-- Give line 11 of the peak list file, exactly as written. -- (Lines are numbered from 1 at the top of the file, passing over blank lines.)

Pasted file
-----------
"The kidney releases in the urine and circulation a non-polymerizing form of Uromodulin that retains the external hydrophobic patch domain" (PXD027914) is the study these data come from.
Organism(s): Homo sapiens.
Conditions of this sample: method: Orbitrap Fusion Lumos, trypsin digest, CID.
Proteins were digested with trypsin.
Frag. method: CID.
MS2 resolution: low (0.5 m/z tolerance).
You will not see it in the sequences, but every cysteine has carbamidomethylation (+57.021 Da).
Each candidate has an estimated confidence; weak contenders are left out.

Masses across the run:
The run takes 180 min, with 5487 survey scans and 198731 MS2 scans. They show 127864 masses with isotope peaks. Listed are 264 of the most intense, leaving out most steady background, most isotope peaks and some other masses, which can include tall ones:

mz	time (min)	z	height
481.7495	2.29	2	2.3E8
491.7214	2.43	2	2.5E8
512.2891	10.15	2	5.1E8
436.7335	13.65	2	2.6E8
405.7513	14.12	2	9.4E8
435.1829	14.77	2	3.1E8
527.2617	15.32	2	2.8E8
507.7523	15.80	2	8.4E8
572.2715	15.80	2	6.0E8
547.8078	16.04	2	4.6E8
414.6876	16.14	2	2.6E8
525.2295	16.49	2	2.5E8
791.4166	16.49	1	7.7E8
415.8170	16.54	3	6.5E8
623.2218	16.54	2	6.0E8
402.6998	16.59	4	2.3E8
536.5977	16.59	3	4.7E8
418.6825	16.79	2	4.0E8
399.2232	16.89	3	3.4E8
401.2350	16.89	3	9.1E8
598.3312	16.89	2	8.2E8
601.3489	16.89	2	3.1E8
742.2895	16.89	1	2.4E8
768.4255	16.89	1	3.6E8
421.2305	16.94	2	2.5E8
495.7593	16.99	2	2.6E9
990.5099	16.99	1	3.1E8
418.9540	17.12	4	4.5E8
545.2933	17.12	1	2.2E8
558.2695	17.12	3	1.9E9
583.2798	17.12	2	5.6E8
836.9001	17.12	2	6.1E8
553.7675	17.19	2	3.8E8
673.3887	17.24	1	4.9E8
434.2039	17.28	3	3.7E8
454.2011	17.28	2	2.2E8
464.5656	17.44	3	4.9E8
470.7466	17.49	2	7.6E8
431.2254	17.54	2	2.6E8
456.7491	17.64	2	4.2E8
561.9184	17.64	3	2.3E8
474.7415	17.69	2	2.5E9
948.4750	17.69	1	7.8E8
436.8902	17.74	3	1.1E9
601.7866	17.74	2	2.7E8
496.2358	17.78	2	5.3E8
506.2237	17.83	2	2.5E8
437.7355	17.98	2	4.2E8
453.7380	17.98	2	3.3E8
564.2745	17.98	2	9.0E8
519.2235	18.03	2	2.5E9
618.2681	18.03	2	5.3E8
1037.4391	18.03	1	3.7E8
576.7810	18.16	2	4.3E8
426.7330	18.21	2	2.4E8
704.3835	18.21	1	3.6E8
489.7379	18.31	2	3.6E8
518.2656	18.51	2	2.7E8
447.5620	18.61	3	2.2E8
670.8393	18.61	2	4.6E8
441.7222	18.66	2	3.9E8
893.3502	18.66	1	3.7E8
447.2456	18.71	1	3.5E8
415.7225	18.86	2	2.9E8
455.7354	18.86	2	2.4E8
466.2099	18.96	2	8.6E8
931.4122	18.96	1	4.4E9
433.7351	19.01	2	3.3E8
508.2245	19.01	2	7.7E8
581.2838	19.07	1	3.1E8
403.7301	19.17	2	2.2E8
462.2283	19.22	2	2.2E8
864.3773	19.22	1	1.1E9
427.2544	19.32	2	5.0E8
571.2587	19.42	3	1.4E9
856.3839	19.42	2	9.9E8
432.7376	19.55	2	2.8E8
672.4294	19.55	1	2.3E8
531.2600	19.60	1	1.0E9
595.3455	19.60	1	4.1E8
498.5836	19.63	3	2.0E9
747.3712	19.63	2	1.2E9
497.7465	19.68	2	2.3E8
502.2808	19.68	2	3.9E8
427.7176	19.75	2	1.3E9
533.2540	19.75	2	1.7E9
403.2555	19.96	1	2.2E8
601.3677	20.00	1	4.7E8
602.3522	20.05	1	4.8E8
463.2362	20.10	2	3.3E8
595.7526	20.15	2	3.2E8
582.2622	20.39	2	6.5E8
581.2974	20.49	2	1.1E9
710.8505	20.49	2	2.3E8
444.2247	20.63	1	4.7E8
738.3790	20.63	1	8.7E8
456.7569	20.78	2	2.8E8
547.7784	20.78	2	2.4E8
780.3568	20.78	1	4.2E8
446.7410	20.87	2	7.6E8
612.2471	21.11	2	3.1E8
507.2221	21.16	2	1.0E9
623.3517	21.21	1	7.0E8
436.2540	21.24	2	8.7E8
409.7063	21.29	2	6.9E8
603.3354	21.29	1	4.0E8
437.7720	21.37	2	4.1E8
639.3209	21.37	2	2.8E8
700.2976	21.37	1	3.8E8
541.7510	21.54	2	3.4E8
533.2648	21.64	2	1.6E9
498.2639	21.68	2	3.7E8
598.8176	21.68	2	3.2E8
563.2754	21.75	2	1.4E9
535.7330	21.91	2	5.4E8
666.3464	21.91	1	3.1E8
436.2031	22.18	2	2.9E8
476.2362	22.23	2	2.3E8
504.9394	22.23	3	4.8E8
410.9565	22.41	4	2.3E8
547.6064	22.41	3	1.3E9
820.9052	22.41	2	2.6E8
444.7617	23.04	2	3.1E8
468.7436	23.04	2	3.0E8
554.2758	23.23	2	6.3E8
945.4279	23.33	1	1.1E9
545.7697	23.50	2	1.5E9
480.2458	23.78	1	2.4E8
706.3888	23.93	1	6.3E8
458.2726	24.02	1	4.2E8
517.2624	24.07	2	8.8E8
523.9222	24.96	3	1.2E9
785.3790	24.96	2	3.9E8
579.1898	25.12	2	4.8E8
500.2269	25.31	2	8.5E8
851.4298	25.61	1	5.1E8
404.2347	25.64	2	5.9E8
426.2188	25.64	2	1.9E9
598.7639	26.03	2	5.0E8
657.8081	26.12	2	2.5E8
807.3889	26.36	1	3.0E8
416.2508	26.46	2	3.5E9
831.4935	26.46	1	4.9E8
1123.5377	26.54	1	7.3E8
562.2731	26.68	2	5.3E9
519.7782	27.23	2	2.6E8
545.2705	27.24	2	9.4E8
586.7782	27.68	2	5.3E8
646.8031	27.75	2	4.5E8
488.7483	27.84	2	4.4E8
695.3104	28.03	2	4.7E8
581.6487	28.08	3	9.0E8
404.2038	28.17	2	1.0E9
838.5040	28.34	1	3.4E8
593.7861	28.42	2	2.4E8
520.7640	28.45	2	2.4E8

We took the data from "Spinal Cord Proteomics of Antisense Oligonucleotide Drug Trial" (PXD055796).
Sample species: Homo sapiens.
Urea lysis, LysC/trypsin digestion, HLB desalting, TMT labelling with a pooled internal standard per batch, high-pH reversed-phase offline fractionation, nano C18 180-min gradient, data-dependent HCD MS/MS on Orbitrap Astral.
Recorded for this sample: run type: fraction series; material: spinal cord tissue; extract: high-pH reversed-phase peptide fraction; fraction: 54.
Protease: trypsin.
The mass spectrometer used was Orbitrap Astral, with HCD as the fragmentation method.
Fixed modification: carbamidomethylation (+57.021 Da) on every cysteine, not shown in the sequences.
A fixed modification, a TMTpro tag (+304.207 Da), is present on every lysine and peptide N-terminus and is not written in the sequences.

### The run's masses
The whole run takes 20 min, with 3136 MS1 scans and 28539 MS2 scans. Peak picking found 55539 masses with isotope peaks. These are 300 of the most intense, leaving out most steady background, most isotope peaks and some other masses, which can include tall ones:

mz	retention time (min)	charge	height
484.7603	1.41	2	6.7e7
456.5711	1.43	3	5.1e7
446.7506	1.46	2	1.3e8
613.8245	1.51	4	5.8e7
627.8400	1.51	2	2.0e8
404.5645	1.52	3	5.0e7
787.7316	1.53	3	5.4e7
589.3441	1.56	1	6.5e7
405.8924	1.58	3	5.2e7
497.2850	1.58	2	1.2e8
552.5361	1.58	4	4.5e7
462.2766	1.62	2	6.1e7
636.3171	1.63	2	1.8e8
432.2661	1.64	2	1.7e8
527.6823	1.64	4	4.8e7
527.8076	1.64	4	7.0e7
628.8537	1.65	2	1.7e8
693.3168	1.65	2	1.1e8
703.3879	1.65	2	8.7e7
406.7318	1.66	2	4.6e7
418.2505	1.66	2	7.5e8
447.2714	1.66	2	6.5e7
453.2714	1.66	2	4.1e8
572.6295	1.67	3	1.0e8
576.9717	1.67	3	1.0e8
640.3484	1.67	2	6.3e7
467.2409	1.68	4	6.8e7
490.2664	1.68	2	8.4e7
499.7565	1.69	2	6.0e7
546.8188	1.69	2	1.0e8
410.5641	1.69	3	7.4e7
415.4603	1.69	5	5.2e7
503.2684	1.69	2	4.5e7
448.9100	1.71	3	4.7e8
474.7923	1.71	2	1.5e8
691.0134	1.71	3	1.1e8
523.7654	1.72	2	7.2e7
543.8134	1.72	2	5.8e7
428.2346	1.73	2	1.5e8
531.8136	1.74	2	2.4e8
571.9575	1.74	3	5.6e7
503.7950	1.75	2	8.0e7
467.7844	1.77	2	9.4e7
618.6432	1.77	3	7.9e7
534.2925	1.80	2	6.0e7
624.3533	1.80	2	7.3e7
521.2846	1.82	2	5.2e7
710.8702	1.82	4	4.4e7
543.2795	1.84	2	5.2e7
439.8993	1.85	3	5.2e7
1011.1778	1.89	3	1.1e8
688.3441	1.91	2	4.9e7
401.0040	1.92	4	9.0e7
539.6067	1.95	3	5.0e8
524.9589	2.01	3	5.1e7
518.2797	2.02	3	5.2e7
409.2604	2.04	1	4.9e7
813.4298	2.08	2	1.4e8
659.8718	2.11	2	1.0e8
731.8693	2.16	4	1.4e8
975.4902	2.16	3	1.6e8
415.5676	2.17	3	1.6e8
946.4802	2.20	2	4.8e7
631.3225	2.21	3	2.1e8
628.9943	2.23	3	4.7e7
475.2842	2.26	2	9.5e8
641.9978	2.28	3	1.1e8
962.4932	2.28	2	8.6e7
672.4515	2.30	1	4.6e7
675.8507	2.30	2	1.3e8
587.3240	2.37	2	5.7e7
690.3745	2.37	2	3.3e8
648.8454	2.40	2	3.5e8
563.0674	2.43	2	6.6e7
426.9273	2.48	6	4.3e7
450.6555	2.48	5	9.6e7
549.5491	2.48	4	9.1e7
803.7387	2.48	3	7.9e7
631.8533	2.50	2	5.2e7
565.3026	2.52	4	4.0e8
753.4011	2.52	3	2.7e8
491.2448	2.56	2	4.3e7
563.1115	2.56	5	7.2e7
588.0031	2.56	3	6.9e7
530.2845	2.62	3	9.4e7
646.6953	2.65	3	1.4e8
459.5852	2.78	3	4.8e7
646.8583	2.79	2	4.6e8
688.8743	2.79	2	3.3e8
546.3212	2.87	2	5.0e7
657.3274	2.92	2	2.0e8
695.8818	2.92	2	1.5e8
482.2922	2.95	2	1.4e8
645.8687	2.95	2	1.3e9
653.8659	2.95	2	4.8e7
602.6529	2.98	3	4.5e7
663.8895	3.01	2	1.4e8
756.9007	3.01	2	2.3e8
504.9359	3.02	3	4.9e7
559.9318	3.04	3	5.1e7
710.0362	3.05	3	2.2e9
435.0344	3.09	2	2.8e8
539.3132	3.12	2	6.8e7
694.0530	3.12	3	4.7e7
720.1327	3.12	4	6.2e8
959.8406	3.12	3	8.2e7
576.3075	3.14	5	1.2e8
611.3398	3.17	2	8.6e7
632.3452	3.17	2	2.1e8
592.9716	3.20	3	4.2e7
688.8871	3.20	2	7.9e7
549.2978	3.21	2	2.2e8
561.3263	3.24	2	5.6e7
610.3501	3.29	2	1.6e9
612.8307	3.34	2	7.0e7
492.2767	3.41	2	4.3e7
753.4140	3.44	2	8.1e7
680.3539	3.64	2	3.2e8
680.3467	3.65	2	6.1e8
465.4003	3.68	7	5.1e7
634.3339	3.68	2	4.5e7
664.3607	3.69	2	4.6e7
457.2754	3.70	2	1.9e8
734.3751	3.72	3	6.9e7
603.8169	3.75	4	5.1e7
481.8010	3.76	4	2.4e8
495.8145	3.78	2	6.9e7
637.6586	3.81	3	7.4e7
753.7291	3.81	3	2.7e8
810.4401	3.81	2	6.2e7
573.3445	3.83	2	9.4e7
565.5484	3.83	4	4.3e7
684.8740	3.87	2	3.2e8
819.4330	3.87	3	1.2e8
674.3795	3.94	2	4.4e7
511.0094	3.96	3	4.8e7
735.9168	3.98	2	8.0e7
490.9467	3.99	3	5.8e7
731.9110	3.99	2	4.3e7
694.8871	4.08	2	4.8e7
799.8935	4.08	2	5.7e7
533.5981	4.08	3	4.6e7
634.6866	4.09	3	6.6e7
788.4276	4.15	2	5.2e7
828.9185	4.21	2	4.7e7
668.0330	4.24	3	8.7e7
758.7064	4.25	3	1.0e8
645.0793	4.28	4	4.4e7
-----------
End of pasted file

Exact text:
mz	time (min)	z	height